News that world powers were closing in on a nuclear deal with Iran sent oil prices down last week. The deal has traders worried that the global oil glut could increase once the shackles are removed from the country's petroleum exports.
However, even as some traders fret over Iran, others are betting big that oil prices are poised to bounce. Speculators boosted their net-long position on U.S. oil benchmark West Texas Intermediate by 21% over the last week of March, according to new data from the U.S. Commodity Futures Trading Commission. That was the biggest bullish move on the oil market in four years as traders bet big that prices are about to rally.
Lots of noise
There has been a fierce tug-of-war in the market since the start of the year as oil traders look for a sign that oil prices have bottomed. Bulls argue that the rapid decline in the U.S. rig count will keep a lid on supplies and could lead to declining oil production by the end of this year. They also point out that demand for gasoline is rising -- up 2% from this time last year -- while gasoline inventories unexpectedly drew down last week.
On the other side of the debate, bearish traders think oil prices are due for another leg down. These traders fret about the Iranian nuclear deal adding to supply. They're also quick to point out that the world is running out of places to put its overabundance of supply as oil storage facilities quickly fill to the brim.
This debate has sent oil prices on a wild ride in recent weeks. That ride could continue until there is a stronger consensus that the glut of oil is being worked off.
Not buying the bearish worries
A growing number of oil traders, however, simply don't buy the bearish argument. That's abundantly clear from the massive increase in net-long bets in WTI during the last week in March. Not only did traders increase their bullish bets to the greatest degree since March 2011, but short positions by bearish traders also dropped the most in three months. Clearly, oil traders see much more upside than downside.
One reason for this is that many traders simply don't believe an Iran deal will add much, if any, oil to the market in the short term. In fact, many don't see Iranian oil output returning to 1 million barrels a day for at least another year. That's because the country has underinvested in its oil infrastructure and will need time to boost output. Also, the U.S. rig count fell again last week, marking the 17th consecutive week of declines. This suggests domestic oil production growth is on pace to trail off later this year. These two factors suggest oil supply growth will be tepid at best.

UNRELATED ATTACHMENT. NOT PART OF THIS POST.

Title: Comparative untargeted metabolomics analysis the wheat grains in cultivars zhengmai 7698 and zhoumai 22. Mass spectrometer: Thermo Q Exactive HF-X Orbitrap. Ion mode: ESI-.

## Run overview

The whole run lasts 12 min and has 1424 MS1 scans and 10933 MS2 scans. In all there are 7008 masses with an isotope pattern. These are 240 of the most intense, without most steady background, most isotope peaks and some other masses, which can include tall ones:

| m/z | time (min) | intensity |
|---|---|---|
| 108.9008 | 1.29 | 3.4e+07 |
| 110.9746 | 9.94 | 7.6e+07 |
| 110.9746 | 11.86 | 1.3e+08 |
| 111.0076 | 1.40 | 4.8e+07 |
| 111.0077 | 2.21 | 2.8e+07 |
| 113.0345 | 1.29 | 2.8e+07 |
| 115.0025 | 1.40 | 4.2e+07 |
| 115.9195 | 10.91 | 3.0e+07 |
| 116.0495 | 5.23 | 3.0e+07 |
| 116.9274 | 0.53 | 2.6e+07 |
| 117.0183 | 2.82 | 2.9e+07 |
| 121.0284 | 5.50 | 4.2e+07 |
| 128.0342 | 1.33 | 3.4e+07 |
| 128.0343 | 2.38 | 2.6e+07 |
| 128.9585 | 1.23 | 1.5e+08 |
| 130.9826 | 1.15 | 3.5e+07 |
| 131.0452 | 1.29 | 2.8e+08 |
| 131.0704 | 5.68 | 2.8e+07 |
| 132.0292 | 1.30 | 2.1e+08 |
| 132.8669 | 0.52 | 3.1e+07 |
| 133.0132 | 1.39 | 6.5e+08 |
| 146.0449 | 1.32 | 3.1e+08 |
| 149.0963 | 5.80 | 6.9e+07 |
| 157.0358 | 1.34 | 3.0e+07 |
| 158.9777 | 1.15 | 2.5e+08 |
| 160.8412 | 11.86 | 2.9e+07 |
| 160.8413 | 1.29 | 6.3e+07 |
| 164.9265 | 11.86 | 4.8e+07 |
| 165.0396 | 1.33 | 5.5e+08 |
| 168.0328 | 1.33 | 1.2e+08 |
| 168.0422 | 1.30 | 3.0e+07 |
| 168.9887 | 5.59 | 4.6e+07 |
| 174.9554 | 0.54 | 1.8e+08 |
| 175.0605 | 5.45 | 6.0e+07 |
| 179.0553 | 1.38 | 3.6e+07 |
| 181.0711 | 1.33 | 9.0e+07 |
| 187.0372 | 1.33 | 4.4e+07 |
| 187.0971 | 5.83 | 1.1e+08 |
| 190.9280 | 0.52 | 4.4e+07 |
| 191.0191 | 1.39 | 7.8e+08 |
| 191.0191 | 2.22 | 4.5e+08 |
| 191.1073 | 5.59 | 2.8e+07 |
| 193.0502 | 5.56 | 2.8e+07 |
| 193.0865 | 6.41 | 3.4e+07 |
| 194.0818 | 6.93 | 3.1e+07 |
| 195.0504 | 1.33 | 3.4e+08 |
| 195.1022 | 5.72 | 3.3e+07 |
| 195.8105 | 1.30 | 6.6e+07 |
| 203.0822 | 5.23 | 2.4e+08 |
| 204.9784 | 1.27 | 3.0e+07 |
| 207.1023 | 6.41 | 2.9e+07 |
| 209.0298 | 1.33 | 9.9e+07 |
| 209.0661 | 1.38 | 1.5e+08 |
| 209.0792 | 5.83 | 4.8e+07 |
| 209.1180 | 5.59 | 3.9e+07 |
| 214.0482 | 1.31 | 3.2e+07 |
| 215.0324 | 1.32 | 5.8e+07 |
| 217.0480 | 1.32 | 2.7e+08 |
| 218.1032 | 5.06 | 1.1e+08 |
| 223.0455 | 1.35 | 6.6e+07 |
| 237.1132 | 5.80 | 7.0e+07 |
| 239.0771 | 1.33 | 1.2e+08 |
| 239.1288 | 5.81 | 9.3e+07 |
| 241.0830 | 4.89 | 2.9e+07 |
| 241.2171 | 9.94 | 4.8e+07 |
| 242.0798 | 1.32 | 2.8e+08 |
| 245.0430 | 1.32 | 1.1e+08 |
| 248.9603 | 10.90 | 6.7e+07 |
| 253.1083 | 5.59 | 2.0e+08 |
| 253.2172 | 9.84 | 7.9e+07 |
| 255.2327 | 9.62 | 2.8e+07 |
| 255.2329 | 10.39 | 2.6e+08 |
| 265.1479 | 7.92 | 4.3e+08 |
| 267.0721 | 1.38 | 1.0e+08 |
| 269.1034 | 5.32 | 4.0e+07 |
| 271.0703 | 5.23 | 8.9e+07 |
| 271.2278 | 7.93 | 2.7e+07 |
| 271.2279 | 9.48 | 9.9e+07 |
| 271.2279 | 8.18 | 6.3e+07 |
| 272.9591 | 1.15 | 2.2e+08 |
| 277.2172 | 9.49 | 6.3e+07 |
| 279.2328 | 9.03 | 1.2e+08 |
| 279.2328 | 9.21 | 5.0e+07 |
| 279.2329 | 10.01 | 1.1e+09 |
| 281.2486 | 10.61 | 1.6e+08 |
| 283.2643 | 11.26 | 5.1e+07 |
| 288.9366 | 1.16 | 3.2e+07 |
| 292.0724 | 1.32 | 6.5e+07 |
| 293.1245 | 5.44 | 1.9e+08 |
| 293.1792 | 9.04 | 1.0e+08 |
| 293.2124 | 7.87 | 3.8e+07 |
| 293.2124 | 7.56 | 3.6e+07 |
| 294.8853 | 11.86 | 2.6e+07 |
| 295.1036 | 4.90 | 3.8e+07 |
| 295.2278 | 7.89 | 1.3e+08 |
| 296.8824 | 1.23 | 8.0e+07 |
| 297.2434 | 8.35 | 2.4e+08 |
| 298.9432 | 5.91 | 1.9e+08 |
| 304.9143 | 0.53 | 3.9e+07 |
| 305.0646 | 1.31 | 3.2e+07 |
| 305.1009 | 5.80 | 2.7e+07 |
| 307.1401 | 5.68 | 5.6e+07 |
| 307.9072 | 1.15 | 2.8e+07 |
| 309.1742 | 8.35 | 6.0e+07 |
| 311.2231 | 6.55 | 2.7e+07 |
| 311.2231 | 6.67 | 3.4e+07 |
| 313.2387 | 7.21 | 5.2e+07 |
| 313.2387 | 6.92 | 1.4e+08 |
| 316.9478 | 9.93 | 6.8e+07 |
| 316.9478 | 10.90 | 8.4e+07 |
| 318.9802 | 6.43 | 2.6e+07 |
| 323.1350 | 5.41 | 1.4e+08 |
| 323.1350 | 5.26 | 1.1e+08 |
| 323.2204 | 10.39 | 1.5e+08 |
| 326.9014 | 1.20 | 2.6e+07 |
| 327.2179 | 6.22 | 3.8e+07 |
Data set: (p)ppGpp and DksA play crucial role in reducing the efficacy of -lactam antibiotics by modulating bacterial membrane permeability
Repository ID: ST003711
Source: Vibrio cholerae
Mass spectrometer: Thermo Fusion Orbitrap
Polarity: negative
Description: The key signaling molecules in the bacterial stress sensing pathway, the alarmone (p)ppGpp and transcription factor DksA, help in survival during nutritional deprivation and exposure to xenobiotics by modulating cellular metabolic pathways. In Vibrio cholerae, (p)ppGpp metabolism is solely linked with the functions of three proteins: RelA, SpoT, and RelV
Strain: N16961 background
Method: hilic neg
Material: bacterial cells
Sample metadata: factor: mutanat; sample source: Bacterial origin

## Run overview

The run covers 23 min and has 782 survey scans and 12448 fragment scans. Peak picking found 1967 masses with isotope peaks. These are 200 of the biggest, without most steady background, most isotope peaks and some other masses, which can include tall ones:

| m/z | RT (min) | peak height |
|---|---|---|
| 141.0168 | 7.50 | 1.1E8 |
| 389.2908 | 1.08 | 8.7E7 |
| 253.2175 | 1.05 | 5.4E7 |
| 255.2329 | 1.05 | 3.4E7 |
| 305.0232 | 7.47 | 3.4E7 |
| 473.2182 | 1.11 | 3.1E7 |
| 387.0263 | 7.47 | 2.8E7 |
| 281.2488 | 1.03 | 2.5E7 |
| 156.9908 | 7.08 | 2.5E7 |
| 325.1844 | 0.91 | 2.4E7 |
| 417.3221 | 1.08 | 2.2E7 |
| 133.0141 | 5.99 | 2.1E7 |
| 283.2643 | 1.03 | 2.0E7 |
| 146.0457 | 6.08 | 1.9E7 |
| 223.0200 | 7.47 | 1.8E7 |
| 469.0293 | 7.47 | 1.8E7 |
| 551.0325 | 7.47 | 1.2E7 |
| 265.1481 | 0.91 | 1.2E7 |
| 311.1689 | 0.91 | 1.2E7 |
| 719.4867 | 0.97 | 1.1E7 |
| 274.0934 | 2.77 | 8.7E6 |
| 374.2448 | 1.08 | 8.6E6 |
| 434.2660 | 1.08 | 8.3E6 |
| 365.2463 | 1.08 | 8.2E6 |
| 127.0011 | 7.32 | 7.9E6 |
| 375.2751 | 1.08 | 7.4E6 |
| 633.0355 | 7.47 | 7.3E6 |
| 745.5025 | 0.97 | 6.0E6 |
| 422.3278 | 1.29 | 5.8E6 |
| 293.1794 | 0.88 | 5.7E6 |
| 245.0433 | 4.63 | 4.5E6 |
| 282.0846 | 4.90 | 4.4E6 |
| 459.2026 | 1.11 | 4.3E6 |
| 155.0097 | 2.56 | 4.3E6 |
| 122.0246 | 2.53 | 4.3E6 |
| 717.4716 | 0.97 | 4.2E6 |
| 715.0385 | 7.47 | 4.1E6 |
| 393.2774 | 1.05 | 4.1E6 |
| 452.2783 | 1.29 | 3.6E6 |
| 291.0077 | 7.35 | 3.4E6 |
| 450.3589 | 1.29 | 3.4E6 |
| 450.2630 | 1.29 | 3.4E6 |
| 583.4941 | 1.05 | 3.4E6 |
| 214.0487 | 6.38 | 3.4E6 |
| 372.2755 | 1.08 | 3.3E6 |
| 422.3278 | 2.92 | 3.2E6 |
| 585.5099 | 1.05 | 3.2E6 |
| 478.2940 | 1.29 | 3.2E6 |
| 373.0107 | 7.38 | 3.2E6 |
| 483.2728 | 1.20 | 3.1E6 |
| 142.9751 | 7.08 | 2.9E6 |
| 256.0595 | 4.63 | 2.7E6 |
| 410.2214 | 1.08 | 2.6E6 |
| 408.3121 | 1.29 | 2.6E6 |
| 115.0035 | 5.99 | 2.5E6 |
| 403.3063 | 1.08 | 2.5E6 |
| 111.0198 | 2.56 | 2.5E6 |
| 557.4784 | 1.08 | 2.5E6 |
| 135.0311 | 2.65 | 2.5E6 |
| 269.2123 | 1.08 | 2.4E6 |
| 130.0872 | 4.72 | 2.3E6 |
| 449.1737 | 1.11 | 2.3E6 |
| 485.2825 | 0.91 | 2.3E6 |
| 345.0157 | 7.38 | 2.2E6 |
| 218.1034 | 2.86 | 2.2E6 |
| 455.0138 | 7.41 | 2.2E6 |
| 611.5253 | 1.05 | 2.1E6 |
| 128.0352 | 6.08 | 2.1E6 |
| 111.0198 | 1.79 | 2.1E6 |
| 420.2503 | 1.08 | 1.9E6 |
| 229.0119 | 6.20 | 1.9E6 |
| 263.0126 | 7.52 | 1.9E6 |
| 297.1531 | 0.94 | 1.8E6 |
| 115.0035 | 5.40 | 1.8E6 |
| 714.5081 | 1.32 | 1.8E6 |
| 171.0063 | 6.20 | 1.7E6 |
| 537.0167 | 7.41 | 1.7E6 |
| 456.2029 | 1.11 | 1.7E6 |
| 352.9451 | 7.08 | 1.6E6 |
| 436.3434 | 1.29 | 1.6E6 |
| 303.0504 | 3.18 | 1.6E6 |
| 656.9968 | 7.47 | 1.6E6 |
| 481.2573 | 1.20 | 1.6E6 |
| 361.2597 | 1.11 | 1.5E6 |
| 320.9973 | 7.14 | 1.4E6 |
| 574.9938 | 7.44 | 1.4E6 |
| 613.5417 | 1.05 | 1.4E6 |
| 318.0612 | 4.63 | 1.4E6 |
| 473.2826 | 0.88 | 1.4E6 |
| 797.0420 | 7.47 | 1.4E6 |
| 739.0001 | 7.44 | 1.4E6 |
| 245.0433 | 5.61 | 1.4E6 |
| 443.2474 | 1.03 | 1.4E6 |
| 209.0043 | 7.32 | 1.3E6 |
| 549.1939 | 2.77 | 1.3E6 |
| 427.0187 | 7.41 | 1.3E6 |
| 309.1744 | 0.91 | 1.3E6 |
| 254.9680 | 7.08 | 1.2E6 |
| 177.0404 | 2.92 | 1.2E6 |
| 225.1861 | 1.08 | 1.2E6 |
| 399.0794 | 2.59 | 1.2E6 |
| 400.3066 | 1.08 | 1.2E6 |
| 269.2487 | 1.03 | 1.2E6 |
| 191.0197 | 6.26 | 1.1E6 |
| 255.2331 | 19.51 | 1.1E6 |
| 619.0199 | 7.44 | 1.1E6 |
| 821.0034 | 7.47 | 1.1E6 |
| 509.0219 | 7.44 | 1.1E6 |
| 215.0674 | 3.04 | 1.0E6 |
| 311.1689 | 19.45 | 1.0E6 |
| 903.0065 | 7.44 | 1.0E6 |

Meanwhile, traders are growing less worried about the storage situation because U.S. refineries are poised to produce a record amount of gasoline this year. Refining margins are at a two-year high, which is a huge incentive to make more gasoline and other refined petroleum products. Furthermore, refiners have invested a significant amount of money over the past couple of years to increase their capacity to refine the additional oil supplies brought on line by shale producers. Just since last summer, they have added 100,000 barrels of new refining capacity, which will eat into the glut of oil in storage.
Oil traders see a lot of potential for a rally in the price of oil, which is why they boosted bullish positions by the greatest amount in four years. These traders see the combination of muted supplies and better-than-expected demand as a bullish sign for oil prices. That said, other traders see just as many bearish signs, so the market isn't out of the woods just yet. Nonetheless, market sentiment does appear to be swaying toward the bulls at the moment.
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